Why you must care that ".ORG was saved"
Because the weakness that endangered it is still there.
Some of the things that keep the modern world up and running (well or not, is another matter) are digital. Most of us don’t even realize that those things exist, or they don’t care, even when those things are single points of failure, in plain sight, and quite fragile.
This post is about one of those things, the serious risk it faced in 2020, and how it was saved (for now). It is a story that everybody should know, and to make this easier, I am summarizing it from here.
Protect .ORG. Do not sell .ORG
That thing that was saved in 2020 is the “.ORG” Top Level Domain. This is the naming register, managed by an organization called Public Interest Registry (PIR) that makes it easy to find the websites of non-profit/non government organizations (NGOs), by assigning them domain names like www.example.org.
In November 2020, the Internet Society (ISOC) announced that it had agreed to sell PIR to private equity firm Ethos Capital. Many people were outraged, and so should you.
Why “selling” .ORG and PIR in this way is bad
Earlier in 2020, the Electronic Frontier Foundation (EFF) had spent months protesting a 2019 “.ORG Registry Agreement”, which gave the owner of .ORG new powers to censor nonprofits’ websites, AND abolished a longstanding price cap on .ORG fees.
Under that agreement, it would be possible for the controller of .ORG to autonomously disable the domain name of any organization it serve, that is make it almost unreachable online, based on accusations of “activity contrary to applicable law.”
At first sight, it may seem there could be nothing wrong with this. In practice, such a policy would make it much easier, for any government or corporation bothered by some NGO, to silence it by convincing the .ORG controllers, instead of a real, much more independent court.
As usual, follow the money
Still in 2020, it became evident that Ethos Capital was paying so much to control .ORG ($1.135 billion) that, no matter how well-meaning it was, it could hardly make any profit without some drastic changes in the management of .ORG. Ethos’ obligation to produce profits would make it much harder to, as EFF put it, sell “censorship as a service”. That’s why organizations like Amnesty International, Access Now or the Sierra Club declared that “selling .ORG threatens civil society”.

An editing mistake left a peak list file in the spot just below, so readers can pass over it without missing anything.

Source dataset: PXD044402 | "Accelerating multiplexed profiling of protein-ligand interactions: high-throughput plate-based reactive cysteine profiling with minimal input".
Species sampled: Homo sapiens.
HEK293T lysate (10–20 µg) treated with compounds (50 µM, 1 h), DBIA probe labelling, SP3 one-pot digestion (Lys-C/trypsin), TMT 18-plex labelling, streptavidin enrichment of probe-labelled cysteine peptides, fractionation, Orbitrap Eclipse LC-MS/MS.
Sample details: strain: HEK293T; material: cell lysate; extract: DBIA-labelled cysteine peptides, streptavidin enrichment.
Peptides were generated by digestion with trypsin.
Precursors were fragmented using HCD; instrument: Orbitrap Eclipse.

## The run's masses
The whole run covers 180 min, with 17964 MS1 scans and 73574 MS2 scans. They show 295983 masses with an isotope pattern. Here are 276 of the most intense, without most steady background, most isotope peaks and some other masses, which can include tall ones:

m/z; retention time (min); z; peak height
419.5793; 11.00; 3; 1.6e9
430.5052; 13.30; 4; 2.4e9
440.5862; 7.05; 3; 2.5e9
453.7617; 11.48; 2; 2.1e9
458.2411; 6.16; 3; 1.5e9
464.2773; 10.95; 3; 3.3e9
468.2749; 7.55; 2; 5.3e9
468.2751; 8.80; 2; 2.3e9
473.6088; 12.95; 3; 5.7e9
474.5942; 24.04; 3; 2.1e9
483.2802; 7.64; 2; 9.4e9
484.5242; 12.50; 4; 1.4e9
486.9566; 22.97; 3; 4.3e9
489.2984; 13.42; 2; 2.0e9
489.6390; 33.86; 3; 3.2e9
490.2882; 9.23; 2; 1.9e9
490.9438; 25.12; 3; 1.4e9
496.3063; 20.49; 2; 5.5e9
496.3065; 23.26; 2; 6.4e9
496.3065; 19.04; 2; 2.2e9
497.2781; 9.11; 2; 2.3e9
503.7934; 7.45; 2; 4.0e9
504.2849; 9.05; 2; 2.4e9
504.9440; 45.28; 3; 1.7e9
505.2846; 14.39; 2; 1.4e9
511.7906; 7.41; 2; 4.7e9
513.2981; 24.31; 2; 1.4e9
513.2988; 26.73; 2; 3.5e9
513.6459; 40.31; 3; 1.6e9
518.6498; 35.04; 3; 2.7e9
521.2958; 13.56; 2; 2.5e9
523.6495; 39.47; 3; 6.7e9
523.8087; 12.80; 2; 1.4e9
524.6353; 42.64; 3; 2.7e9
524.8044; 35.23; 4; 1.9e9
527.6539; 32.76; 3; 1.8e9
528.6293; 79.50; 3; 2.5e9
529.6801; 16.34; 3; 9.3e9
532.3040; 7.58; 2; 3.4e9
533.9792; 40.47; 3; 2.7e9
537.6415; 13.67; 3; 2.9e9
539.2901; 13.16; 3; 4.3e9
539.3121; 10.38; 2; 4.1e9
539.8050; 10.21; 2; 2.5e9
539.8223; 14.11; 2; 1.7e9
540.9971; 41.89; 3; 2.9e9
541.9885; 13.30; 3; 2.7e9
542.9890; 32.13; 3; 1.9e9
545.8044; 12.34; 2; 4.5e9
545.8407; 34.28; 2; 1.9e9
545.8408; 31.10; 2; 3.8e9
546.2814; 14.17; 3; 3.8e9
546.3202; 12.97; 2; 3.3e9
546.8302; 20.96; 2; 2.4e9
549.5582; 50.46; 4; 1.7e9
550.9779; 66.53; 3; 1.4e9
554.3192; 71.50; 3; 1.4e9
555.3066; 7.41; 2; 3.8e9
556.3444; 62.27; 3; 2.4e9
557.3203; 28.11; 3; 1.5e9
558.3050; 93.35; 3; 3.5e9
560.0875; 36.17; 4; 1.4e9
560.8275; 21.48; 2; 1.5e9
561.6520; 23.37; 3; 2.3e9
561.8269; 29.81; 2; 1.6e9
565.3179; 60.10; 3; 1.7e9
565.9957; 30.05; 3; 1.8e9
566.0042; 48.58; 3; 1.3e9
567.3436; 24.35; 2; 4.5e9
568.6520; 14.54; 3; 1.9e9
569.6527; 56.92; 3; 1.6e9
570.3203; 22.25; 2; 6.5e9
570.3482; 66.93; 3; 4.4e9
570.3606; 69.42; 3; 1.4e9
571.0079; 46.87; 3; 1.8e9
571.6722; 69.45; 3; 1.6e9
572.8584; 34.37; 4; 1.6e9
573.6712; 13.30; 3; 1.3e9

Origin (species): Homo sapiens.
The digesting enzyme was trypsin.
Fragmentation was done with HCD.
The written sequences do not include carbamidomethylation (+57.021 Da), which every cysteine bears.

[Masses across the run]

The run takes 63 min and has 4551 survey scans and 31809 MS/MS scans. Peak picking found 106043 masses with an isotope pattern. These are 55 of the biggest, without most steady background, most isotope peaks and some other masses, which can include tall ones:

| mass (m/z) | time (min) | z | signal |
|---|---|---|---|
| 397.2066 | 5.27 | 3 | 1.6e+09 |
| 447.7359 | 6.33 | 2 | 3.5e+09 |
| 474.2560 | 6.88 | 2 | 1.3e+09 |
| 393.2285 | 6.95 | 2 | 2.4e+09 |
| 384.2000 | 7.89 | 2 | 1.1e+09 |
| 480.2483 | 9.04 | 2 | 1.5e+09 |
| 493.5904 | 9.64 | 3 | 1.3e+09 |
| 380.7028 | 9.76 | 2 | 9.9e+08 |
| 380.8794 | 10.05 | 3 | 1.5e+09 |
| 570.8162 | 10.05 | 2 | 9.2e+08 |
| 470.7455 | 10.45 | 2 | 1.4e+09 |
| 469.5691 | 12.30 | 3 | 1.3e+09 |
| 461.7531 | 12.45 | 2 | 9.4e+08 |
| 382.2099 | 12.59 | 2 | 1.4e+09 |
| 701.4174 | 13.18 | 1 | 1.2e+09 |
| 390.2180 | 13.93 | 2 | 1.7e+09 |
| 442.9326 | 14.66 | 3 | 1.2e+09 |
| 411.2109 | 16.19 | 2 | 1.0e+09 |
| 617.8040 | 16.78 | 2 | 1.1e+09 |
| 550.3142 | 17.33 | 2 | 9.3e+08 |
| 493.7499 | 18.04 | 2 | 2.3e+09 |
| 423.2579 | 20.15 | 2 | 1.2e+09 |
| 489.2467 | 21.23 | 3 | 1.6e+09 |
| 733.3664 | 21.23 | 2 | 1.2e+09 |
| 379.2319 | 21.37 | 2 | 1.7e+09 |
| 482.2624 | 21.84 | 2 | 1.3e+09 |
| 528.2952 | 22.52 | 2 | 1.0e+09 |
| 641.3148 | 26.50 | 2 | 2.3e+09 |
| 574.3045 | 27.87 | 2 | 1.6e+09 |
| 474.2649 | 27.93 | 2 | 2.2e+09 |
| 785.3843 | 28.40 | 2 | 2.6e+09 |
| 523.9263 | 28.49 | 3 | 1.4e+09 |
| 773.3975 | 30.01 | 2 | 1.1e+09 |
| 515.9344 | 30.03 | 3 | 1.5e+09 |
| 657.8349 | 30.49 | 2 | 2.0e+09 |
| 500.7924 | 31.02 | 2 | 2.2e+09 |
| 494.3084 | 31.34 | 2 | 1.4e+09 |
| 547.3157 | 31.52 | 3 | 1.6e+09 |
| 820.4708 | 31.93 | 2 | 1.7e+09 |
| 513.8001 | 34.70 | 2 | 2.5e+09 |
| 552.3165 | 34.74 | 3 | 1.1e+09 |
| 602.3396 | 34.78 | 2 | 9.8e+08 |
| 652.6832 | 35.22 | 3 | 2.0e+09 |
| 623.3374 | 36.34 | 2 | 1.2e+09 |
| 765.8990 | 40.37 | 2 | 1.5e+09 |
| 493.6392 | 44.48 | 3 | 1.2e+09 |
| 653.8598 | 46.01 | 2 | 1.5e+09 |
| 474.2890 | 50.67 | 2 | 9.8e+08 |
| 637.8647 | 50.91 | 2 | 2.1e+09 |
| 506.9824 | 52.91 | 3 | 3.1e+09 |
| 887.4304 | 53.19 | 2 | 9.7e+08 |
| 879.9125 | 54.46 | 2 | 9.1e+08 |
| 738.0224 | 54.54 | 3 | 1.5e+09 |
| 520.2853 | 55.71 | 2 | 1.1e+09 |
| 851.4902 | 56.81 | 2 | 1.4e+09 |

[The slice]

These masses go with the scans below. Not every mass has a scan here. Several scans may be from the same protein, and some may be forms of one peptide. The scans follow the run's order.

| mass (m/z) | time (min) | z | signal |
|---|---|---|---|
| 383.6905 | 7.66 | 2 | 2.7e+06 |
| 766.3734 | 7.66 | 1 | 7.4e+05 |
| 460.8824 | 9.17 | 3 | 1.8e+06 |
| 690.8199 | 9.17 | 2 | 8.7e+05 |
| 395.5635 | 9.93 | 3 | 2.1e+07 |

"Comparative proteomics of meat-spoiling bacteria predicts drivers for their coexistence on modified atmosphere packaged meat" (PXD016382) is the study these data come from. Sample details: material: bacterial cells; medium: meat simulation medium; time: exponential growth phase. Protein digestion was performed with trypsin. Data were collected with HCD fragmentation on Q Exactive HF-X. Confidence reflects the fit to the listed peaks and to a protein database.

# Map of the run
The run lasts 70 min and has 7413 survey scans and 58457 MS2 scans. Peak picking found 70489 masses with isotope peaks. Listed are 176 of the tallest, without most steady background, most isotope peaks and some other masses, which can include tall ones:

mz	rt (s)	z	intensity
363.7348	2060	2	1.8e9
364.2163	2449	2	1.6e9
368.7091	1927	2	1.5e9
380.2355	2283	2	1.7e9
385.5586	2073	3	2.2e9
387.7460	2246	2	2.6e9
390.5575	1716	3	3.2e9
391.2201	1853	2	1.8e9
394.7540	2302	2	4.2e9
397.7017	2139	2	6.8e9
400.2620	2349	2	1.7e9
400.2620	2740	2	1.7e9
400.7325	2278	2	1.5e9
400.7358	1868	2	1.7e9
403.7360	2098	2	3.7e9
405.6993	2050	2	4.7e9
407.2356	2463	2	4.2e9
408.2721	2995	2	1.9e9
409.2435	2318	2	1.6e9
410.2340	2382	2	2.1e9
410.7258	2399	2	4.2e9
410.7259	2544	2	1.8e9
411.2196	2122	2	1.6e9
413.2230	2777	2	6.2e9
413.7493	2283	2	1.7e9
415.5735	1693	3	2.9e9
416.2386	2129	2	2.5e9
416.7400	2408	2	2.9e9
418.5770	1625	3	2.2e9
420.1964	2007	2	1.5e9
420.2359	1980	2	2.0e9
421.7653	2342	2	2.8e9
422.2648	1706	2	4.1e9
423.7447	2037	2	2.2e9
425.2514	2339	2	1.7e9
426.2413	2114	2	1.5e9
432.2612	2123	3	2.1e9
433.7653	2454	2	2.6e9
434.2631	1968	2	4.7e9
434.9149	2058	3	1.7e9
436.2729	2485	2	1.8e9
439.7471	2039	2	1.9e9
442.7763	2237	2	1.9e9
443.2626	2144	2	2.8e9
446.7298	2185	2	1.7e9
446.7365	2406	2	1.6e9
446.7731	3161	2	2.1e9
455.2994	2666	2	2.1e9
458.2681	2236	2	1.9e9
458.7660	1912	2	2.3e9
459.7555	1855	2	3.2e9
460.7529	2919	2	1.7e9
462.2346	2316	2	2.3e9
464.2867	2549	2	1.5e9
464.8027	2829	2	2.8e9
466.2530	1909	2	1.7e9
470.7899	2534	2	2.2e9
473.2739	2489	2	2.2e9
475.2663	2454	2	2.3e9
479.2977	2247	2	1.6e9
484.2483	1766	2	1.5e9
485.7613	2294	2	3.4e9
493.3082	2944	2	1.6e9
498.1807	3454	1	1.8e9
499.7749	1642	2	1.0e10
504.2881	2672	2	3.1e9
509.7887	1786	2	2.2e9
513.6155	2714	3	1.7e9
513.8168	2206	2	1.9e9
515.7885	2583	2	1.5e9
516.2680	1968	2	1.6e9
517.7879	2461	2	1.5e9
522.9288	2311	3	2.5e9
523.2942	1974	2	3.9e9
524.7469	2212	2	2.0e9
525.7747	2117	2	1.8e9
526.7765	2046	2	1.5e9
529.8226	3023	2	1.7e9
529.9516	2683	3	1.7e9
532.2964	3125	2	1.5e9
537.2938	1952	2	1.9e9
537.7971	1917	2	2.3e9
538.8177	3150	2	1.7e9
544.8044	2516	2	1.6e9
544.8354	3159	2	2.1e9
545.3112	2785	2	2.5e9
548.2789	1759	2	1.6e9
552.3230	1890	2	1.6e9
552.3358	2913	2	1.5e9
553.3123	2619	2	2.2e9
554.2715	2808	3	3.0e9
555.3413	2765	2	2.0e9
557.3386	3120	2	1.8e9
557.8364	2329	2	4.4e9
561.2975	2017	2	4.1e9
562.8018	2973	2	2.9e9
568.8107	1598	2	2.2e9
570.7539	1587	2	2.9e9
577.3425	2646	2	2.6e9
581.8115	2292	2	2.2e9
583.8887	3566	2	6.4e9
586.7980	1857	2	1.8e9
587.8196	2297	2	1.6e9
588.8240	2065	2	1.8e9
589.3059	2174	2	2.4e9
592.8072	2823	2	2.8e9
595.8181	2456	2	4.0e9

During 2020, EFF and other nonprofit advocacy groups launched several initiatives to stop the .ORG sale and create protections for nonprofits. Even some members of the US Congress stepped in, demanding to know more.
Ethos Capital and PIR tried to control the damage, but failed to provide sufficient guarantees that things wouldn’t turn bad, or even just too expensive, for NGOs. Finally, in April 2020, the ICANN board rejected the transfer of ownership of .ORG.
.ORG is safe (for now) but the main problem remains
So far, that is in early February 2021, .ORG is “safe”. The general problem that its sale would have exposed, however, is as alive and serious as ever. Control of the naming schemes for all kinds of websites, not just the .org ones, bot also those ending in .com, .net like this one, or with any country code, is a “single point of failure”. Both for free speech, and for any other online activity, from e-commerce to social networking.
That is why you want to know that “.ORG was saved”. Solutions applicable to the whole Web without reinventing it are still missing, because they should be much, much more political than technical. But it is impossible to find them, if the majority of ordinary internet users doesn’t even realize what and where the problem is. To know much more about how “.ORG was saved”, and what may happen next, read what EFF says about it. I remain dubious about EFF’s “one-sided attitude about online privacy”; but it seems to me that on .ORG they did a good, necessary job, and for that I am grateful.